We live in a world of firsts Generally, the first person, place, or thing to establish a specific position in the mind is the one that sticks. For example, most people know the name of the first person to walk on the moon. But who was the second? Mount Everest is the tallest mountain in the world. Which is second? Hertz is the number one rental car company in the world. Who is number two? Here, the answer is simple: Avis. The reason for this is that Avis positioned themselves as the number two company and built a marketing plan based on that position. They were, in essence, the first company to position themselves as the number one company in the second spot, and therefore, that's how they are remembered by their prospects.

Reality is in the mind of the beholder
To effectively position a brand, we must associate it with the reality that exists in the mind of the customer or prospect. The basic approach to brand positioning is not to create something new and different, but to manipulate and capitalize upon what the prospect already believes about his needs and the competitors in the marketplace.

The more specific and nuanced your positioning is, the more effective the name will be. All great names work in concert with the positioning of the business or product they represent. Typically the positioning process is built on understanding everything about a brand, where it has been and where it's headed. To do so, we must anticipate what and how we want it to be perceived in the market, then create a forward-looking positioning strategy that takes into account the product(s) and servcie(s), both today’s and tomorrow’s, potential competition, the competitive environment, potential partners, and the various market segments we wish to penetrate.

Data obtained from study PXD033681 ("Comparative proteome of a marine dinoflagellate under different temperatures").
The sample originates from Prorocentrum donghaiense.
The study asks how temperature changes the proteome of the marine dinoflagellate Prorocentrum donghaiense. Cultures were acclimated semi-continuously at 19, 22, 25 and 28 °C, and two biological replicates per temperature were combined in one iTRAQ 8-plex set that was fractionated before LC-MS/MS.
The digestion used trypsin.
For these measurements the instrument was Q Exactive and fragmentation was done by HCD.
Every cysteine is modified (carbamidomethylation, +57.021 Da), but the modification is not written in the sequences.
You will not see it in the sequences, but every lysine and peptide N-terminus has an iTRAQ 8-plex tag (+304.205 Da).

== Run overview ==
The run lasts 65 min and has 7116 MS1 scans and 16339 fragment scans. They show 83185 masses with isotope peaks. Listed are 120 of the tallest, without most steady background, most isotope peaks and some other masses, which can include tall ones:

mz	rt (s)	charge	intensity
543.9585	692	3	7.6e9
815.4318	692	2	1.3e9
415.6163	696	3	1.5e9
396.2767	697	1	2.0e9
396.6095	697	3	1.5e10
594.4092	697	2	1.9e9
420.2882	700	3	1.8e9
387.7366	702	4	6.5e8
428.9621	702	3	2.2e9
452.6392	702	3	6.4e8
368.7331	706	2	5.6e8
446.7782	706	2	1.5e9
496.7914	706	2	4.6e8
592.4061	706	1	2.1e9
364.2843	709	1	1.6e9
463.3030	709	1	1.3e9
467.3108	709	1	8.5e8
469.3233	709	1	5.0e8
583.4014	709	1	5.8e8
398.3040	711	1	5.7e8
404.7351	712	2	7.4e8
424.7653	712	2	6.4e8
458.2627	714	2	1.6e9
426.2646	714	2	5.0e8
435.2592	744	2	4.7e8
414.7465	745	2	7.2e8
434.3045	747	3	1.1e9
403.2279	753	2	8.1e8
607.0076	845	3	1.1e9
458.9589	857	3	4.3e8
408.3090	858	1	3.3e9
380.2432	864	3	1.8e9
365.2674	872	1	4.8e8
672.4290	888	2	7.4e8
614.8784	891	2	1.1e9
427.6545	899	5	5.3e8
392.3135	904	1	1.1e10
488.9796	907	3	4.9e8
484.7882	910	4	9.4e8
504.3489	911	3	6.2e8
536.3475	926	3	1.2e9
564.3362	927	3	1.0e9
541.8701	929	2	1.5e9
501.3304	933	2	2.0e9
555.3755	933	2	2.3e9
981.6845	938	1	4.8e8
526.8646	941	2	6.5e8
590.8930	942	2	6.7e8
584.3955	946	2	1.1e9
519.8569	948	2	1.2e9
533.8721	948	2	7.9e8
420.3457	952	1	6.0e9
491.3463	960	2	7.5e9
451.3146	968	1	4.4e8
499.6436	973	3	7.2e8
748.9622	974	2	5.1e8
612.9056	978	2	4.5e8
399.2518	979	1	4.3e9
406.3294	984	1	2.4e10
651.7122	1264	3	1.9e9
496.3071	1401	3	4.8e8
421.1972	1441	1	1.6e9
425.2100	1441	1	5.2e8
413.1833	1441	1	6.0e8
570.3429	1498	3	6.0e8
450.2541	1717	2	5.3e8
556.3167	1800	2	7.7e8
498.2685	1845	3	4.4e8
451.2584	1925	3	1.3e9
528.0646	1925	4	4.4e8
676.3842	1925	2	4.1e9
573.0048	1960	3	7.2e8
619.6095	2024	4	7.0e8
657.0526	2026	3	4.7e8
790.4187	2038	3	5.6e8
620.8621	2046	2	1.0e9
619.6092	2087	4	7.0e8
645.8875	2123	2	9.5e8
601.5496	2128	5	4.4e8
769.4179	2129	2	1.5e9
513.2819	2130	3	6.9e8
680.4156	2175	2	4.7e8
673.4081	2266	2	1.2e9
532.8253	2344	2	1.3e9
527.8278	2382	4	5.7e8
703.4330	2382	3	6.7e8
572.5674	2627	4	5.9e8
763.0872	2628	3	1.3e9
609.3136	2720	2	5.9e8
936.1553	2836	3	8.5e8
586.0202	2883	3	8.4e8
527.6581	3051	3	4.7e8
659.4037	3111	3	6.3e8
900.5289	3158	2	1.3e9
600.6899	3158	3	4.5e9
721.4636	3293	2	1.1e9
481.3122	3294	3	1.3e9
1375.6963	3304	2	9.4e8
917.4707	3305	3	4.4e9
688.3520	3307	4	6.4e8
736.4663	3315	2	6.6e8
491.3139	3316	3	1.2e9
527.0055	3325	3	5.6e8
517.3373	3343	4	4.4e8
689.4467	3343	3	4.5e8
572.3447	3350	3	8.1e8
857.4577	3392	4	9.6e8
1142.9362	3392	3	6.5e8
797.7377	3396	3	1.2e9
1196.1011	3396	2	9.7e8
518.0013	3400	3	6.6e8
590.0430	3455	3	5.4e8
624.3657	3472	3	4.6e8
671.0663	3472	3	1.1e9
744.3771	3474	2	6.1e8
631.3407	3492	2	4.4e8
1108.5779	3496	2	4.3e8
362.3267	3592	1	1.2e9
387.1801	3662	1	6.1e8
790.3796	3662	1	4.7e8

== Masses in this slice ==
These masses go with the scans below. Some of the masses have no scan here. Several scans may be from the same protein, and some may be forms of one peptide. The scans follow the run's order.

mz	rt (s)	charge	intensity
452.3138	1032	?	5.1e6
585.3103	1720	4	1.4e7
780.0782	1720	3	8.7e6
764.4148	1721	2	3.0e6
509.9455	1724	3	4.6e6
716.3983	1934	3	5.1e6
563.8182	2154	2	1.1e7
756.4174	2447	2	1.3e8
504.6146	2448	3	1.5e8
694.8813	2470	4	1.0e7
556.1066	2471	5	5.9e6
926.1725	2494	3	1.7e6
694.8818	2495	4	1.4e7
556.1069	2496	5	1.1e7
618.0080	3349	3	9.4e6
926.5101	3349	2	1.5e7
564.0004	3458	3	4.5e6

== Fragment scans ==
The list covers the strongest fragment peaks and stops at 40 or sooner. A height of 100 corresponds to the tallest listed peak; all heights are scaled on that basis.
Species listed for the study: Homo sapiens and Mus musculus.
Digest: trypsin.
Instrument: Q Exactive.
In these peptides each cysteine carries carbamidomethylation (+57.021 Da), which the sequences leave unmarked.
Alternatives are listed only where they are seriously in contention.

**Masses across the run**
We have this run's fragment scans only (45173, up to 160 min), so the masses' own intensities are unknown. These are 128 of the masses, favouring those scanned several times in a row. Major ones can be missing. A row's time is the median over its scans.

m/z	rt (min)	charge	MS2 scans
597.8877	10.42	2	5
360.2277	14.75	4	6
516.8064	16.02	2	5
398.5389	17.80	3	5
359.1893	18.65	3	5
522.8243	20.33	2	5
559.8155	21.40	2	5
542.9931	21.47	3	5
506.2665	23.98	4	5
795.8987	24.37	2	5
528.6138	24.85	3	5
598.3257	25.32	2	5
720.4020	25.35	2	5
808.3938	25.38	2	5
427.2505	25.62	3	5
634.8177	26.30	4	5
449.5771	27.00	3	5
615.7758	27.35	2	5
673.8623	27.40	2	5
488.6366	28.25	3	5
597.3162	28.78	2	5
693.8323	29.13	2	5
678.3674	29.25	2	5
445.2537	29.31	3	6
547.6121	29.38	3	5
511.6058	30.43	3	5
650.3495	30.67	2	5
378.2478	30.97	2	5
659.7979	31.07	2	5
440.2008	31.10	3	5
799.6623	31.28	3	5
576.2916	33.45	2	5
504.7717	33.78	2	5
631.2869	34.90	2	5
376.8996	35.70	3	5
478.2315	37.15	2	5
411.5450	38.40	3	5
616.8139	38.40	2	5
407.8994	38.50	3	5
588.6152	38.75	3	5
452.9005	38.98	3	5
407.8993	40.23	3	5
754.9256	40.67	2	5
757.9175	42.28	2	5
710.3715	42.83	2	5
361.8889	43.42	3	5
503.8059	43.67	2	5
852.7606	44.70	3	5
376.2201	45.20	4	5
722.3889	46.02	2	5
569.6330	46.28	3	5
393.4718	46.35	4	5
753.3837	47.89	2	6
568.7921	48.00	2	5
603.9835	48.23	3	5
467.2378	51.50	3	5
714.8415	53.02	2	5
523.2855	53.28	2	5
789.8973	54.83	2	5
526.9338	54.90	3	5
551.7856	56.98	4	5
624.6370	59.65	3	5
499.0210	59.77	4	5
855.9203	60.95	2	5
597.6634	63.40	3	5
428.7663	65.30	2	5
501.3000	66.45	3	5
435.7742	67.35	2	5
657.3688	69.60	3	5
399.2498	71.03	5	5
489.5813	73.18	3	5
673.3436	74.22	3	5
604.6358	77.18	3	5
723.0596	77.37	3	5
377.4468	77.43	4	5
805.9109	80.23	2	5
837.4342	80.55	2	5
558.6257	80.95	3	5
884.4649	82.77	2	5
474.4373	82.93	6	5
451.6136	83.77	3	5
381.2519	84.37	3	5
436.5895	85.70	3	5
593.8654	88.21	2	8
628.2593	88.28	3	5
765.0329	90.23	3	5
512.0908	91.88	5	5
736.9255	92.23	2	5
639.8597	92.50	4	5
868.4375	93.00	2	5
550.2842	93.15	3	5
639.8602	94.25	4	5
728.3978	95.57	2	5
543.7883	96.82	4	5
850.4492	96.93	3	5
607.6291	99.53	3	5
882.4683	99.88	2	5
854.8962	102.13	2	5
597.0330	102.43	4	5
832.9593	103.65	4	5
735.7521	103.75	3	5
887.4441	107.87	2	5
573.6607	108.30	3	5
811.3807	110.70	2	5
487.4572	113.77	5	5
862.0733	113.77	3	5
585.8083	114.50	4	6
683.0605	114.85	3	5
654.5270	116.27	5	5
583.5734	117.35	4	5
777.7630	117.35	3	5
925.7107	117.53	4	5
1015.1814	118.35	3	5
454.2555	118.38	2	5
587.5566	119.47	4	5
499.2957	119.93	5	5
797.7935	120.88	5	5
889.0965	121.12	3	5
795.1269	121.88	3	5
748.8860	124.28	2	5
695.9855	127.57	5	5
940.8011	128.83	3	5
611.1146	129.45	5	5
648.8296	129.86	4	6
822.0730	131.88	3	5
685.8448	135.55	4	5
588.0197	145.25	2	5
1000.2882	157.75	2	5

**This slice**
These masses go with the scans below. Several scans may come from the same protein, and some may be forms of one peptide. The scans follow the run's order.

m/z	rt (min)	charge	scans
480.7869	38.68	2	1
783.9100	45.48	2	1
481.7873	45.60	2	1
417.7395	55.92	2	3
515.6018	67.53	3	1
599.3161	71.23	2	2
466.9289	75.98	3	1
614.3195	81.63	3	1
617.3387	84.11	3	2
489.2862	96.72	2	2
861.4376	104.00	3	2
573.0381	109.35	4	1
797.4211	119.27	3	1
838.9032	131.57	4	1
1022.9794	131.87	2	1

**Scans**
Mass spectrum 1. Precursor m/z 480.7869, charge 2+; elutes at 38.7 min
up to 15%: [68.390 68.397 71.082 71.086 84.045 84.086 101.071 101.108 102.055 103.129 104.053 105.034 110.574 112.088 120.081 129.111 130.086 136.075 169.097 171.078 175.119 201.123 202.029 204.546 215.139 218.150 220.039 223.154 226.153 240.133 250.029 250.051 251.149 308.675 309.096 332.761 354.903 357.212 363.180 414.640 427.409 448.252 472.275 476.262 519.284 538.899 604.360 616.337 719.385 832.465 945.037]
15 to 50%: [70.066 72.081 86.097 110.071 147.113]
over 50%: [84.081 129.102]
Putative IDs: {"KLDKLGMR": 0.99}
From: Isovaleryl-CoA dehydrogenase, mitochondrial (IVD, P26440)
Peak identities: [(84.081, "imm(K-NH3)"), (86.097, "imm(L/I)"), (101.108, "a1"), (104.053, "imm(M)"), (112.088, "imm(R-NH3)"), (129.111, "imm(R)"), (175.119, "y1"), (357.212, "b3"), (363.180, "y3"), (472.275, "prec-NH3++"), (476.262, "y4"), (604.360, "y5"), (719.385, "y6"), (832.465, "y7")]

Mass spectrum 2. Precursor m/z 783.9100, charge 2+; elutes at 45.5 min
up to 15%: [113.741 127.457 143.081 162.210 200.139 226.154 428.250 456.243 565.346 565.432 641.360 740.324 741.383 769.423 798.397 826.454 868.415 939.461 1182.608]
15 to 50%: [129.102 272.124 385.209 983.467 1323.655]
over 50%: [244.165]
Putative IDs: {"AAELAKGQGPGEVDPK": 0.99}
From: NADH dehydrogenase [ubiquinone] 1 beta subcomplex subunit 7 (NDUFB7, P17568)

Understanding your audience
To develop a persuasive and powerful branding and identity program, there is no substitute for classic market research such as focus groups and interviews, as well as third-party reports. This will help to answer the following questions:

  • How knowledgable are your prospects?
  • Where are your customers located?
  • What is the unmet need of the customer?
  • Do they have brand loyalty?
  • What is the competitive advantage of your company or products?
  • How much are customers prepared to pay?
  • Is your company the “Cadillac” or the “Chevrolet” of the industry?

Once completed, the research will help us investigate the obvious and subtle preferences of the targeted audience, to ensure that its branding strategies and programs address the emotional and practical decisionmaking drivers. The acquisition and analysis of prospect and customer information about product/service use, along with needs, wants desires and behavior, is mission-critical to this process. We look at key trends that will influence oour target audience, society and the marketplace, to design branding strategies that anticipate the future.

Branding builds value
Effective branding creates tremendous value. It establishes instant recognition through its visual and written vocabulary. It helps companies and institutions build loyal relationships. At its best, it can define an entire culture.

Our overall branding capabilities include:

  • Positioning
  • Brand Creation
  • Development of a Brand Voice
  • Name Development
  • Logo and Visual Identity Development
  • Communication and Graphic Standards